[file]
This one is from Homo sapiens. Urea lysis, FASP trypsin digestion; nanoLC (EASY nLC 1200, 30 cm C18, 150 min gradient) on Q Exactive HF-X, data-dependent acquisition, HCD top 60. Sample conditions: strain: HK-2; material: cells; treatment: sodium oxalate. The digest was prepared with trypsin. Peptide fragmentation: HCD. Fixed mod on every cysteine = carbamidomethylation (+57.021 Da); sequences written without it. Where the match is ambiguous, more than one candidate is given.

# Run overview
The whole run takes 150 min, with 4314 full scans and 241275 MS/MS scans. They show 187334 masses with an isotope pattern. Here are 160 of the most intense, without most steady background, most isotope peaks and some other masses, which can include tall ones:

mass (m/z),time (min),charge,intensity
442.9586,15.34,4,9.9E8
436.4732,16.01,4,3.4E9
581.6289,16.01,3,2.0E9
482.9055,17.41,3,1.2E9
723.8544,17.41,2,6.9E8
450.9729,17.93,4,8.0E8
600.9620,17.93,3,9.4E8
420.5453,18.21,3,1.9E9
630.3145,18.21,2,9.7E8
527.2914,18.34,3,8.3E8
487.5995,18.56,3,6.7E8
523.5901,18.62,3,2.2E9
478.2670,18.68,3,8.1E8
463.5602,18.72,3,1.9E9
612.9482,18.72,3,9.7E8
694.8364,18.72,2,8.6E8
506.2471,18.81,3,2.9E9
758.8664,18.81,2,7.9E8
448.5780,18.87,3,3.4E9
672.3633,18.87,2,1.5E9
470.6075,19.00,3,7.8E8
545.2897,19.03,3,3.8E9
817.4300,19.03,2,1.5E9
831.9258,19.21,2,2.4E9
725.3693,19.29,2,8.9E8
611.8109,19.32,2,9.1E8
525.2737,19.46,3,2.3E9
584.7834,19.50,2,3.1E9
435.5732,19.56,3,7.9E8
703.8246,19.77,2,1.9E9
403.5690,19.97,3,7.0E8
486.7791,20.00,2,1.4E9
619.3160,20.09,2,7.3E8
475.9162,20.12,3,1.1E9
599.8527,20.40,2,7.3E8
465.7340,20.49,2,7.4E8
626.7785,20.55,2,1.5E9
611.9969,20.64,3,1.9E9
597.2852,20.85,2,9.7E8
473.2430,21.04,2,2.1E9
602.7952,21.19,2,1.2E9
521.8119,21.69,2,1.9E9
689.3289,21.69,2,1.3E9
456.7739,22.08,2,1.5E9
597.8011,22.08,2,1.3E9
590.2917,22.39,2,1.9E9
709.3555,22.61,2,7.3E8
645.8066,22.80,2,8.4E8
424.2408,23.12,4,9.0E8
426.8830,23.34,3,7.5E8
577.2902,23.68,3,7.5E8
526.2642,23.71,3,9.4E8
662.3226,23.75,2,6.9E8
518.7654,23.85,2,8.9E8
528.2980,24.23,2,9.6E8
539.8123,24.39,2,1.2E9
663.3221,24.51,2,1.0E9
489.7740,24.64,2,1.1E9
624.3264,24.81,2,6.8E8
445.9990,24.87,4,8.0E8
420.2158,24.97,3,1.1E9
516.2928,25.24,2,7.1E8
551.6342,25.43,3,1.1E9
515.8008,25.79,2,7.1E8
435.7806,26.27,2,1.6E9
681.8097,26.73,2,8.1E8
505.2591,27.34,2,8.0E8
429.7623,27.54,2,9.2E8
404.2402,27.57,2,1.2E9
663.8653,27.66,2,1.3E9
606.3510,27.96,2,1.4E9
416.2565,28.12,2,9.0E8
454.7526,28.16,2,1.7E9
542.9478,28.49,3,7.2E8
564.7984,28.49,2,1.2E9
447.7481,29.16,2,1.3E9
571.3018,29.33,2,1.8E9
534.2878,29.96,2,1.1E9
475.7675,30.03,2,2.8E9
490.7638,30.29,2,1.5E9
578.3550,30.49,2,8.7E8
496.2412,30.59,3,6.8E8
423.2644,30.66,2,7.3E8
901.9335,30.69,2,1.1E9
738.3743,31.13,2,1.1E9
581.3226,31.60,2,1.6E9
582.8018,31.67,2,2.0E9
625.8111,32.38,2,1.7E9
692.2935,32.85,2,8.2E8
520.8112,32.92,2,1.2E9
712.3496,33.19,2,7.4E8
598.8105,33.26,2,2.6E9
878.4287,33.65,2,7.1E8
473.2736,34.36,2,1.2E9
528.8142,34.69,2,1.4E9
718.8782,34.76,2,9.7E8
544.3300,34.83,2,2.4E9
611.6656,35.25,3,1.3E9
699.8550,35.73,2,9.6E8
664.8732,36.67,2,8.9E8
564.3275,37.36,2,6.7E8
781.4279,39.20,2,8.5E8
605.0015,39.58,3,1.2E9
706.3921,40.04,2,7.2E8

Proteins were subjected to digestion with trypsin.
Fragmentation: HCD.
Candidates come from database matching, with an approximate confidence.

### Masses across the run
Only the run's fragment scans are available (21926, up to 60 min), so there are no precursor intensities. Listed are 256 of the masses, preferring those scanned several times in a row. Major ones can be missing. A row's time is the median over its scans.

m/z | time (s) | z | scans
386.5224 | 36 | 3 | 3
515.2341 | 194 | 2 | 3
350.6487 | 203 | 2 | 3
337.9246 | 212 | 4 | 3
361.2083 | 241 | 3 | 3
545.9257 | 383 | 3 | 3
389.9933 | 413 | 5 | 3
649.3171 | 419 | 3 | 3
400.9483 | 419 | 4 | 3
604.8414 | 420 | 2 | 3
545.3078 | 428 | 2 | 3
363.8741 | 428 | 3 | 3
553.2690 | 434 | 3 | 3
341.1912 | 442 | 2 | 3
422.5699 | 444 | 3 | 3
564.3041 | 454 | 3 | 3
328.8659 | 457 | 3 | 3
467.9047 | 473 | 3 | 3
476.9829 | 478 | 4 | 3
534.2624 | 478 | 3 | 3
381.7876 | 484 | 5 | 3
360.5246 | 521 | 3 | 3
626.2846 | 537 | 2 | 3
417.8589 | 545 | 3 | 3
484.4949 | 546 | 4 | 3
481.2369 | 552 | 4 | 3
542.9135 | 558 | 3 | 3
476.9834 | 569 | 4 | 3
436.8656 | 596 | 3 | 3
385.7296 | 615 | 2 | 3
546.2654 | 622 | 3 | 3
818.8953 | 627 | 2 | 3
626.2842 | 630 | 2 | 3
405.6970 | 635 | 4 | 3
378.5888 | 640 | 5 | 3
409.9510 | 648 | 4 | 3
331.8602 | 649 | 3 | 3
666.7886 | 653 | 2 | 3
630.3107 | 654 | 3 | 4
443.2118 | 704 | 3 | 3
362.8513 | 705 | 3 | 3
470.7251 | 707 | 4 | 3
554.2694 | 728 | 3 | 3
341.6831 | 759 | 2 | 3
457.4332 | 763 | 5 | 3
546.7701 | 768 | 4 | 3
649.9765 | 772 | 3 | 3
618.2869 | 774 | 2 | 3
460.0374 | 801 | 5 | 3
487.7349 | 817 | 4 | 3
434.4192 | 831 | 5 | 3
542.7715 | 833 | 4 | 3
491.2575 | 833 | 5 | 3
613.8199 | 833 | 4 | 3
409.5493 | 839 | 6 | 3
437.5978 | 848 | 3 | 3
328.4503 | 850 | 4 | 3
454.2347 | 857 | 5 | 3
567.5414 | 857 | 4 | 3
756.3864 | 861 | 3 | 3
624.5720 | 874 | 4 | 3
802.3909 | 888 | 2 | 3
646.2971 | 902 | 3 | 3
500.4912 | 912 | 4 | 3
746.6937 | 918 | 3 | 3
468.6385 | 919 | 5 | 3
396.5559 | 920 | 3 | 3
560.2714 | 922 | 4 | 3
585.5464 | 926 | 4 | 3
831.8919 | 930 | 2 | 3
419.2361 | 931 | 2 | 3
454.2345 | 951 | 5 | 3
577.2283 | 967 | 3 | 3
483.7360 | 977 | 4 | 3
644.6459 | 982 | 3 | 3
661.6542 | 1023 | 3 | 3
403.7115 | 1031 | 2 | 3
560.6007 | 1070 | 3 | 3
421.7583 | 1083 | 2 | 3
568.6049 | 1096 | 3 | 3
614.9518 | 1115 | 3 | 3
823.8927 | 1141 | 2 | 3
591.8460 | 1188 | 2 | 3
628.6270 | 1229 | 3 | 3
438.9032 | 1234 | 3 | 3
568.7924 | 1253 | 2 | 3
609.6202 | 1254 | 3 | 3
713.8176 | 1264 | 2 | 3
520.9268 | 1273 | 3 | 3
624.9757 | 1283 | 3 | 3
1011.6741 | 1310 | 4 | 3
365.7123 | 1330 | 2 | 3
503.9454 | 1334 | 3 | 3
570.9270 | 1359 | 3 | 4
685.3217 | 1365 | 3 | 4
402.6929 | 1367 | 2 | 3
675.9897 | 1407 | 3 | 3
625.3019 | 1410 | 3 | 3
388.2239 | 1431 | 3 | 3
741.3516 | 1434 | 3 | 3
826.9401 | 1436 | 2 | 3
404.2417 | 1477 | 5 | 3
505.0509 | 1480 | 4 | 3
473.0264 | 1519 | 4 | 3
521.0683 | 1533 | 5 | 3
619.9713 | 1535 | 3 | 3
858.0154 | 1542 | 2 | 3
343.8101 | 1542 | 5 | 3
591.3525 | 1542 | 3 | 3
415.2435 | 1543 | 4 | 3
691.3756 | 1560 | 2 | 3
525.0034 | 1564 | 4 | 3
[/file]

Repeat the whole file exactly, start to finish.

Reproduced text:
This one is from Homo sapiens. Urea lysis, FASP trypsin digestion; nanoLC (EASY nLC 1200, 30 cm C18, 150 min gradient) on Q Exactive HF-X, data-dependent acquisition, HCD top 60. Sample conditions: strain: HK-2; material: cells; treatment: sodium oxalate. The digest was prepared with trypsin. Peptide fragmentation: HCD. Fixed mod on every cysteine = carbamidomethylation (+57.021 Da); sequences written without it. Where the match is ambiguous, more than one candidate is given.

# Run overview
The whole run takes 150 min, with 4314 full scans and 241275 MS/MS scans. They show 187334 masses with an isotope pattern. Here are 160 of the most intense, without most steady background, most isotope peaks and some other masses, which can include tall ones:

mass (m/z),time (min),charge,intensity
442.9586,15.34,4,9.9E8
436.4732,16.01,4,3.4E9
581.6289,16.01,3,2.0E9
482.9055,17.41,3,1.2E9
723.8544,17.41,2,6.9E8
450.9729,17.93,4,8.0E8
600.9620,17.93,3,9.4E8
420.5453,18.21,3,1.9E9
630.3145,18.21,2,9.7E8
527.2914,18.34,3,8.3E8
487.5995,18.56,3,6.7E8
523.5901,18.62,3,2.2E9
478.2670,18.68,3,8.1E8
463.5602,18.72,3,1.9E9
612.9482,18.72,3,9.7E8
694.8364,18.72,2,8.6E8
506.2471,18.81,3,2.9E9
758.8664,18.81,2,7.9E8
448.5780,18.87,3,3.4E9
672.3633,18.87,2,1.5E9
470.6075,19.00,3,7.8E8
545.2897,19.03,3,3.8E9
817.4300,19.03,2,1.5E9
831.9258,19.21,2,2.4E9
725.3693,19.29,2,8.9E8
611.8109,19.32,2,9.1E8
525.2737,19.46,3,2.3E9
584.7834,19.50,2,3.1E9
435.5732,19.56,3,7.9E8
703.8246,19.77,2,1.9E9
403.5690,19.97,3,7.0E8
486.7791,20.00,2,1.4E9
619.3160,20.09,2,7.3E8
475.9162,20.12,3,1.1E9
599.8527,20.40,2,7.3E8
465.7340,20.49,2,7.4E8
626.7785,20.55,2,1.5E9
611.9969,20.64,3,1.9E9
597.2852,20.85,2,9.7E8
473.2430,21.04,2,2.1E9
602.7952,21.19,2,1.2E9
521.8119,21.69,2,1.9E9
689.3289,21.69,2,1.3E9
456.7739,22.08,2,1.5E9
597.8011,22.08,2,1.3E9
590.2917,22.39,2,1.9E9
709.3555,22.61,2,7.3E8
645.8066,22.80,2,8.4E8
424.2408,23.12,4,9.0E8
426.8830,23.34,3,7.5E8
577.2902,23.68,3,7.5E8
526.2642,23.71,3,9.4E8
662.3226,23.75,2,6.9E8
518.7654,23.85,2,8.9E8
528.2980,24.23,2,9.6E8
539.8123,24.39,2,1.2E9
663.3221,24.51,2,1.0E9
489.7740,24.64,2,1.1E9
624.3264,24.81,2,6.8E8
445.9990,24.87,4,8.0E8
420.2158,24.97,3,1.1E9
516.2928,25.24,2,7.1E8
551.6342,25.43,3,1.1E9
515.8008,25.79,2,7.1E8
435.7806,26.27,2,1.6E9
681.8097,26.73,2,8.1E8
505.2591,27.34,2,8.0E8
429.7623,27.54,2,9.2E8
404.2402,27.57,2,1.2E9
663.8653,27.66,2,1.3E9
606.3510,27.96,2,1.4E9
416.2565,28.12,2,9.0E8
454.7526,28.16,2,1.7E9
542.9478,28.49,3,7.2E8
564.7984,28.49,2,1.2E9
447.7481,29.16,2,1.3E9
571.3018,29.33,2,1.8E9
534.2878,29.96,2,1.1E9
475.7675,30.03,2,2.8E9
490.7638,30.29,2,1.5E9
578.3550,30.49,2,8.7E8
496.2412,30.59,3,6.8E8
423.2644,30.66,2,7.3E8
901.9335,30.69,2,1.1E9
738.3743,31.13,2,1.1E9
581.3226,31.60,2,1.6E9
582.8018,31.67,2,2.0E9
625.8111,32.38,2,1.7E9
692.2935,32.85,2,8.2E8
520.8112,32.92,2,1.2E9
712.3496,33.19,2,7.4E8
598.8105,33.26,2,2.6E9
878.4287,33.65,2,7.1E8
473.2736,34.36,2,1.2E9
528.8142,34.69,2,1.4E9
718.8782,34.76,2,9.7E8
544.3300,34.83,2,2.4E9
611.6656,35.25,3,1.3E9
699.8550,35.73,2,9.6E8
664.8732,36.67,2,8.9E8
564.3275,37.36,2,6.7E8
781.4279,39.20,2,8.5E8
605.0015,39.58,3,1.2E9
706.3921,40.04,2,7.2E8

Proteins were subjected to digestion with trypsin.
Fragmentation: HCD.
Candidates come from database matching, with an approximate confidence.

### Masses across the run
Only the run's fragment scans are available (21926, up to 60 min), so there are no precursor intensities. Listed are 256 of the masses, preferring those scanned several times in a row. Major ones can be missing. A row's time is the median over its scans.

m/z | time (s) | z | scans
386.5224 | 36 | 3 | 3
515.2341 | 194 | 2 | 3
350.6487 | 203 | 2 | 3
337.9246 | 212 | 4 | 3
361.2083 | 241 | 3 | 3
545.9257 | 383 | 3 | 3
389.9933 | 413 | 5 | 3
649.3171 | 419 | 3 | 3
400.9483 | 419 | 4 | 3
604.8414 | 420 | 2 | 3
545.3078 | 428 | 2 | 3
363.8741 | 428 | 3 | 3
553.2690 | 434 | 3 | 3
341.1912 | 442 | 2 | 3
422.5699 | 444 | 3 | 3
564.3041 | 454 | 3 | 3
328.8659 | 457 | 3 | 3
467.9047 | 473 | 3 | 3
476.9829 | 478 | 4 | 3
534.2624 | 478 | 3 | 3
381.7876 | 484 | 5 | 3
360.5246 | 521 | 3 | 3
626.2846 | 537 | 2 | 3
417.8589 | 545 | 3 | 3
484.4949 | 546 | 4 | 3
481.2369 | 552 | 4 | 3
542.9135 | 558 | 3 | 3
476.9834 | 569 | 4 | 3
436.8656 | 596 | 3 | 3
385.7296 | 615 | 2 | 3
546.2654 | 622 | 3 | 3
818.8953 | 627 | 2 | 3
626.2842 | 630 | 2 | 3
405.6970 | 635 | 4 | 3
378.5888 | 640 | 5 | 3
409.9510 | 648 | 4 | 3
331.8602 | 649 | 3 | 3
666.7886 | 653 | 2 | 3
630.3107 | 654 | 3 | 4
443.2118 | 704 | 3 | 3
362.8513 | 705 | 3 | 3
470.7251 | 707 | 4 | 3
554.2694 | 728 | 3 | 3
341.6831 | 759 | 2 | 3
457.4332 | 763 | 5 | 3
546.7701 | 768 | 4 | 3
649.9765 | 772 | 3 | 3
618.2869 | 774 | 2 | 3
460.0374 | 801 | 5 | 3
487.7349 | 817 | 4 | 3
434.4192 | 831 | 5 | 3
542.7715 | 833 | 4 | 3
491.2575 | 833 | 5 | 3
613.8199 | 833 | 4 | 3
409.5493 | 839 | 6 | 3
437.5978 | 848 | 3 | 3
328.4503 | 850 | 4 | 3
454.2347 | 857 | 5 | 3
567.5414 | 857 | 4 | 3
756.3864 | 861 | 3 | 3
624.5720 | 874 | 4 | 3
802.3909 | 888 | 2 | 3
646.2971 | 902 | 3 | 3
500.4912 | 912 | 4 | 3
746.6937 | 918 | 3 | 3
468.6385 | 919 | 5 | 3
396.5559 | 920 | 3 | 3
560.2714 | 922 | 4 | 3
585.5464 | 926 | 4 | 3
831.8919 | 930 | 2 | 3
419.2361 | 931 | 2 | 3
454.2345 | 951 | 5 | 3
577.2283 | 967 | 3 | 3
483.7360 | 977 | 4 | 3
644.6459 | 982 | 3 | 3
661.6542 | 1023 | 3 | 3
403.7115 | 1031 | 2 | 3
560.6007 | 1070 | 3 | 3
421.7583 | 1083 | 2 | 3
568.6049 | 1096 | 3 | 3
614.9518 | 1115 | 3 | 3
823.8927 | 1141 | 2 | 3
591.8460 | 1188 | 2 | 3
628.6270 | 1229 | 3 | 3
438.9032 | 1234 | 3 | 3
568.7924 | 1253 | 2 | 3
609.6202 | 1254 | 3 | 3
713.8176 | 1264 | 2 | 3
520.9268 | 1273 | 3 | 3
624.9757 | 1283 | 3 | 3
1011.6741 | 1310 | 4 | 3
365.7123 | 1330 | 2 | 3
503.9454 | 1334 | 3 | 3
570.9270 | 1359 | 3 | 4
685.3217 | 1365 | 3 | 4
402.6929 | 1367 | 2 | 3
675.9897 | 1407 | 3 | 3
625.3019 | 1410 | 3 | 3
388.2239 | 1431 | 3 | 3
741.3516 | 1434 | 3 | 3
826.9401 | 1436 | 2 | 3
404.2417 | 1477 | 5 | 3
505.0509 | 1480 | 4 | 3
473.0264 | 1519 | 4 | 3
521.0683 | 1533 | 5 | 3
619.9713 | 1535 | 3 | 3
858.0154 | 1542 | 2 | 3
343.8101 | 1542 | 5 | 3
591.3525 | 1542 | 3 | 3
415.2435 | 1543 | 4 | 3
691.3756 | 1560 | 2 | 3
525.0034 | 1564 | 4 | 3